Sunday, February 15, 2009

Harry Markopolos' Big Error...

He trusted the government and MSM to do something.

As Tyelr Cowen comments about one observation:
Ray Pellecchia is right: if Harry Markopolos had taken all of his evidence about Bernie Madoff and put it on a blog, instead of submitting it to the SEC, there's a good chance that would have been the end of Madoff right there. All the time Markopolos was talking to the WSJ, trying to get them to run a story about Madoff, would have been much better spent setting up an anonymous Wordpress blog and just putting the information and analysis out there himself.


  1. Maybe, but I doubt it. The SEC new about it, and just did not care, so some lady resigned and they hired another. Plenty of other shysters still running around yet anyways. This is America, first they stopped caring about deficits, now balance sheets.

  2. Best thing for us all to do is get rid of our materialistic tendencies. Get rid of anything that is not tied down, then sell what's tied down. Buy gold, get a camper and vacation for the rest of our lives.

    Imagine what the government would do if we all stopped NEEDing everything they said we did.

  3. Hey RW,

    Do you know if HM's old firm (where he was working when he dug up the dirt on Madoff) is getting more clients now? And are the money managers who went with Madoff getting a bunch of withdrawals?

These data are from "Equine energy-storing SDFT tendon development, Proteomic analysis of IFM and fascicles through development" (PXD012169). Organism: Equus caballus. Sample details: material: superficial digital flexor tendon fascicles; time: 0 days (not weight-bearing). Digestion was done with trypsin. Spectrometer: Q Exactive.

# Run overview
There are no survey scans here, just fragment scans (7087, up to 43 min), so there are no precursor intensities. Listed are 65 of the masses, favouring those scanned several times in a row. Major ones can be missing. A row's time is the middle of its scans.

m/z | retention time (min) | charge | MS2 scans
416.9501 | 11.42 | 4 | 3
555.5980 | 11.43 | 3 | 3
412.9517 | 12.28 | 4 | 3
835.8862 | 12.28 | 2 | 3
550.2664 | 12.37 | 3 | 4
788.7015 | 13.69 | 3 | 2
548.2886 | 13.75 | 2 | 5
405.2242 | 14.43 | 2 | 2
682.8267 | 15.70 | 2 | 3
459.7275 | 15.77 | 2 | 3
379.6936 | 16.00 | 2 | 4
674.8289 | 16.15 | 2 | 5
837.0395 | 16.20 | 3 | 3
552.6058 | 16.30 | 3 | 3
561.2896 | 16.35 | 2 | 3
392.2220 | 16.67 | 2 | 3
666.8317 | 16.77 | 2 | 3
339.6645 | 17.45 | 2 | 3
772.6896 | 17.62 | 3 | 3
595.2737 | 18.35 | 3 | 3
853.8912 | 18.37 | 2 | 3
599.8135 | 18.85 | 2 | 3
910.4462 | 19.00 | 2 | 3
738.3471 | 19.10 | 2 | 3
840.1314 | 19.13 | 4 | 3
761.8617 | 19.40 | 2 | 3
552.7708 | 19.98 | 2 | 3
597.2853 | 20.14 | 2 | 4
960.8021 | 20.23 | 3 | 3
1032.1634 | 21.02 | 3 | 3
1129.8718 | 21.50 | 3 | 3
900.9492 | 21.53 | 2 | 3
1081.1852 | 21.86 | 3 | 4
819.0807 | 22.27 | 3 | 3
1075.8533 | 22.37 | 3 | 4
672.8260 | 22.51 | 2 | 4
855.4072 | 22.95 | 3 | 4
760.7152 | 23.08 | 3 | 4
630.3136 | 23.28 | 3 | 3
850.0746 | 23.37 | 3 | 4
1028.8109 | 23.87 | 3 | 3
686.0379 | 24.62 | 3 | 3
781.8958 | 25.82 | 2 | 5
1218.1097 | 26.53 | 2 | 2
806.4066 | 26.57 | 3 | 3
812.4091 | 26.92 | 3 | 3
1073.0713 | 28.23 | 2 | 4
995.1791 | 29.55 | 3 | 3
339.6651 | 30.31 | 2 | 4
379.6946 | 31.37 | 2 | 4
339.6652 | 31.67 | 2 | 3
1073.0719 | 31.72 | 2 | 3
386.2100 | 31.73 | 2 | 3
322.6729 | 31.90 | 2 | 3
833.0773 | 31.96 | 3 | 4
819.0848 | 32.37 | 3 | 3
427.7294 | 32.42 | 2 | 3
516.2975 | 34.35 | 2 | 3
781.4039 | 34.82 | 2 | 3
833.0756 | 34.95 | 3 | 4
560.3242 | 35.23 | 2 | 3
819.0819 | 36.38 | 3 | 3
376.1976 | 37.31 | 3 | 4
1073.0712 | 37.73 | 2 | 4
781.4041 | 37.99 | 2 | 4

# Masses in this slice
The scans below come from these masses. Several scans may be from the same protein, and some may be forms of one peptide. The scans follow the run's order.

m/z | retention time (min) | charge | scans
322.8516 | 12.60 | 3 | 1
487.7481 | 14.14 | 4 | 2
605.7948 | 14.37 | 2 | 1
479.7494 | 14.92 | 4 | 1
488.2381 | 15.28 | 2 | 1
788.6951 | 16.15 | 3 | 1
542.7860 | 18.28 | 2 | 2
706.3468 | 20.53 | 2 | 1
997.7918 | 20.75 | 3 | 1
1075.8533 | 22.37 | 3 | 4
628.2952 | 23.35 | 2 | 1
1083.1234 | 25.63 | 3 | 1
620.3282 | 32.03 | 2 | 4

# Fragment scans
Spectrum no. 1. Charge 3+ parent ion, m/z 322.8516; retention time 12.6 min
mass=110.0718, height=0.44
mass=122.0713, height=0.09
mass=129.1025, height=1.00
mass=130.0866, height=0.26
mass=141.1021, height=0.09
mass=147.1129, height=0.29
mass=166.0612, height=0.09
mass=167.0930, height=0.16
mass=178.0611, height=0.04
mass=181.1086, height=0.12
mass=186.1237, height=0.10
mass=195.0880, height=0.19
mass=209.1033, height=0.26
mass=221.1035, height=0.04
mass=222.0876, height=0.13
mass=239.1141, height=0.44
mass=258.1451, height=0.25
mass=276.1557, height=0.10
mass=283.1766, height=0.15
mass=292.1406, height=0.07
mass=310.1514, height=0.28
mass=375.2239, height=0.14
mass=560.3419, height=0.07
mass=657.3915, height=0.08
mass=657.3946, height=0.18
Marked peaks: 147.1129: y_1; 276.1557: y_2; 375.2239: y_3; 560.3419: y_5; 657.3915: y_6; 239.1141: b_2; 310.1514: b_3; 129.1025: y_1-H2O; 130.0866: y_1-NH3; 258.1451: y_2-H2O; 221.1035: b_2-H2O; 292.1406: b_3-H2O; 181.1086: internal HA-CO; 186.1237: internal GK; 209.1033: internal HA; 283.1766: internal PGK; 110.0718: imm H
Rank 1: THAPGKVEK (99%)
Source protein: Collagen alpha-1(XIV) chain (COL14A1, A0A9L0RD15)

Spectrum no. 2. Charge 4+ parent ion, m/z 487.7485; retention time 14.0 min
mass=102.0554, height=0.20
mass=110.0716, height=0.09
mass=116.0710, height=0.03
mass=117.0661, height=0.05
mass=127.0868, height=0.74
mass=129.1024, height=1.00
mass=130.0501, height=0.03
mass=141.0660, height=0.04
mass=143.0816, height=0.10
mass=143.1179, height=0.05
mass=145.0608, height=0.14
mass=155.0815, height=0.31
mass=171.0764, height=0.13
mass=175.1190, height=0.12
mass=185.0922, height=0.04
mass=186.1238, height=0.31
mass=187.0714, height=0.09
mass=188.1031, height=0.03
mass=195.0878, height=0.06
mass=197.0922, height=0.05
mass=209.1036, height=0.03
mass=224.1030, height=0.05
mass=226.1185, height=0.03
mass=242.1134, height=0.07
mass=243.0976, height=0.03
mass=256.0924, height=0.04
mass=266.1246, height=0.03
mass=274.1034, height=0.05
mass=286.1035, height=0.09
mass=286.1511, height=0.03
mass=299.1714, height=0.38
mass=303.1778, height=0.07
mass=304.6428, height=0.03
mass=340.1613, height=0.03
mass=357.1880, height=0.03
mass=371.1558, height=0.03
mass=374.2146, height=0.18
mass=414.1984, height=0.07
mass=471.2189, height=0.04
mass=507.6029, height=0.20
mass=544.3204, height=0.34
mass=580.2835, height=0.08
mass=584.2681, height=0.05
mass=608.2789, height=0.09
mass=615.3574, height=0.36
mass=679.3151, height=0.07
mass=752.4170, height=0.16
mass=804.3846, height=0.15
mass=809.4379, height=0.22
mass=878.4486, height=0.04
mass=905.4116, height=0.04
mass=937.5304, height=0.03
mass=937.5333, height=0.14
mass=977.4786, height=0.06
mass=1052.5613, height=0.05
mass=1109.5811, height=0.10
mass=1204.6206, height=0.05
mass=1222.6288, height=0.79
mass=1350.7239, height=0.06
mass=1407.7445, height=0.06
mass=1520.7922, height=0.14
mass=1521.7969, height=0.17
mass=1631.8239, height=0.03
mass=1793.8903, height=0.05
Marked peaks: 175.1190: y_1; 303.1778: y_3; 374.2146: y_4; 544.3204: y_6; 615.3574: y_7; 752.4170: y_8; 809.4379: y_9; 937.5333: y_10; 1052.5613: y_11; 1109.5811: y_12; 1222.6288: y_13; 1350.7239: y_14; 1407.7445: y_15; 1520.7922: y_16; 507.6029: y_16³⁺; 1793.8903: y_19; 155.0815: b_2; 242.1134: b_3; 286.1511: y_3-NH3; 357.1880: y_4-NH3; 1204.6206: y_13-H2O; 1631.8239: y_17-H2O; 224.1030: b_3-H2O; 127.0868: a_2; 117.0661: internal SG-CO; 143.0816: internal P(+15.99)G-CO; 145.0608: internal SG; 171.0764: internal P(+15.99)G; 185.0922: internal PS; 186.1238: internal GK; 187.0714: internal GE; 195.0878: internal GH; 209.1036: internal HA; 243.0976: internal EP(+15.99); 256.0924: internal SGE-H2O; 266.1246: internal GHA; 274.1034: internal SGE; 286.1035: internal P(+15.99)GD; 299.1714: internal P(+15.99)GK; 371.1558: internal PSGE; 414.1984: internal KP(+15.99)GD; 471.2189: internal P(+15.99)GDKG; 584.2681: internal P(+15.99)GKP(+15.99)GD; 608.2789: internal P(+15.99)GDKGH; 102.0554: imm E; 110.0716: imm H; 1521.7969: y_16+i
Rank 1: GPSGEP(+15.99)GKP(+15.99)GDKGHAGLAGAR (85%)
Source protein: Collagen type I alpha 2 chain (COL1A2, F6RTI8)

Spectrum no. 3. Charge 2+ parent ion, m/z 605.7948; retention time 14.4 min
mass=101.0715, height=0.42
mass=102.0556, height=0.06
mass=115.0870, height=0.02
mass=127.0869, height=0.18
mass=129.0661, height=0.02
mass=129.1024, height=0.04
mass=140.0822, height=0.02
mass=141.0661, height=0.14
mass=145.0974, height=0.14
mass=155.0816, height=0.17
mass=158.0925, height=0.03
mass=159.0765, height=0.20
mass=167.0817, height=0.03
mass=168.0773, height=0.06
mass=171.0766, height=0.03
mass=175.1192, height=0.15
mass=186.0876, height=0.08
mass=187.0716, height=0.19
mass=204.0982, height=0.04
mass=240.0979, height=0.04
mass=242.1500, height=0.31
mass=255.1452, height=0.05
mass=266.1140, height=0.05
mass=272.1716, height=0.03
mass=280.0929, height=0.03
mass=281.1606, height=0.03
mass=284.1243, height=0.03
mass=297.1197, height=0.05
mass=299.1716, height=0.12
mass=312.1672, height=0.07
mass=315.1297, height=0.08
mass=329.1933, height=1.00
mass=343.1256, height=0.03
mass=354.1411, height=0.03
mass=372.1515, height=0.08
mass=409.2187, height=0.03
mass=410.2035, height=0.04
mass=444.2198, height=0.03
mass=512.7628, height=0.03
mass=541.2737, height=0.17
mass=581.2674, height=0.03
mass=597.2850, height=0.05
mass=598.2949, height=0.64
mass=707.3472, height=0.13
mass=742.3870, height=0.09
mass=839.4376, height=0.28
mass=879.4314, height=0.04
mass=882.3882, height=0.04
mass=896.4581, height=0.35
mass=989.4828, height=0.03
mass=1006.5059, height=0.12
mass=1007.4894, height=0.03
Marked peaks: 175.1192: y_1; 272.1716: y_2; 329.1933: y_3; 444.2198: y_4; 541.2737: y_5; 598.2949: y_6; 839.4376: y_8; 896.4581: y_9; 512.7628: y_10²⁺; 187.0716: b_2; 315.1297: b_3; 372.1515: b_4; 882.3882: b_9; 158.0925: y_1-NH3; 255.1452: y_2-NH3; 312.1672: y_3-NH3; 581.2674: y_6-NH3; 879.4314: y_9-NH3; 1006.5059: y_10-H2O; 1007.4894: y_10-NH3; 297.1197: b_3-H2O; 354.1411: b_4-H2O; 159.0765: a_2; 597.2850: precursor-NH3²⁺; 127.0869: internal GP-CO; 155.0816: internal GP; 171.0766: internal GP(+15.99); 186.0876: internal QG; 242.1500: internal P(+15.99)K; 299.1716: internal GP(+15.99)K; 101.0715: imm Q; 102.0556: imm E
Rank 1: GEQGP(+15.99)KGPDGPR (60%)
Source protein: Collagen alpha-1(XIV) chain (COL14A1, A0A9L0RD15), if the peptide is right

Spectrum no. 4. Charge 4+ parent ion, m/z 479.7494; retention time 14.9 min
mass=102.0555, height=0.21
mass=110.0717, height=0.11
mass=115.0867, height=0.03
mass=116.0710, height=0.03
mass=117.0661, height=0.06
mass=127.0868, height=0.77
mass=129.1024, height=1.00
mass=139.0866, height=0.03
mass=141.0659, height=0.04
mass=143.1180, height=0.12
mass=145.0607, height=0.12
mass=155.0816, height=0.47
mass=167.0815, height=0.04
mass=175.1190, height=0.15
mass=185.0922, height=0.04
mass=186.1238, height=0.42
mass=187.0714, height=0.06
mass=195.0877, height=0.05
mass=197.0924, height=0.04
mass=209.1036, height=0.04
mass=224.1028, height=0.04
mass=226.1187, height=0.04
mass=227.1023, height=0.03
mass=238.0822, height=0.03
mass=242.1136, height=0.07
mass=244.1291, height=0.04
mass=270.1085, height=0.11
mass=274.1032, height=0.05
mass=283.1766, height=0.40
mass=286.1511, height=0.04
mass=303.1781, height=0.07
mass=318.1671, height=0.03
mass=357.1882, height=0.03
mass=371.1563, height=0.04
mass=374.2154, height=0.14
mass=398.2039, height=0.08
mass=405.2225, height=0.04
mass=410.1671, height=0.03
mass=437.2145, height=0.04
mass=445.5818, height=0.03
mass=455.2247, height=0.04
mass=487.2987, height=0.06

I'm wondering how the market is enforcing a meritocracy in the wake of these revelations, versus the SEC getting a bigger budget (no doubt).

  4. From anecdotal info in different news reports I have read, Markopolos, himself, is being contacted by many for all sorts of work.

    Most of the money managers that went with Madoff were strictly directing money to Madoff. They are persona non grata everywhere. I saw a report where one of them out of Palm Springs doesn't get a manicure anymore because he is afraid to run into investors. He is doing his own nails!

    To the degree it has been majors that put money with Madoff, they are definitely suffering withdrawals from those that were involved.

    The fascinating situation now is the Stanford Investment Bank, where it looks like it will be the internet will take them down versus the SEC that has been "investigating" them for at least three years.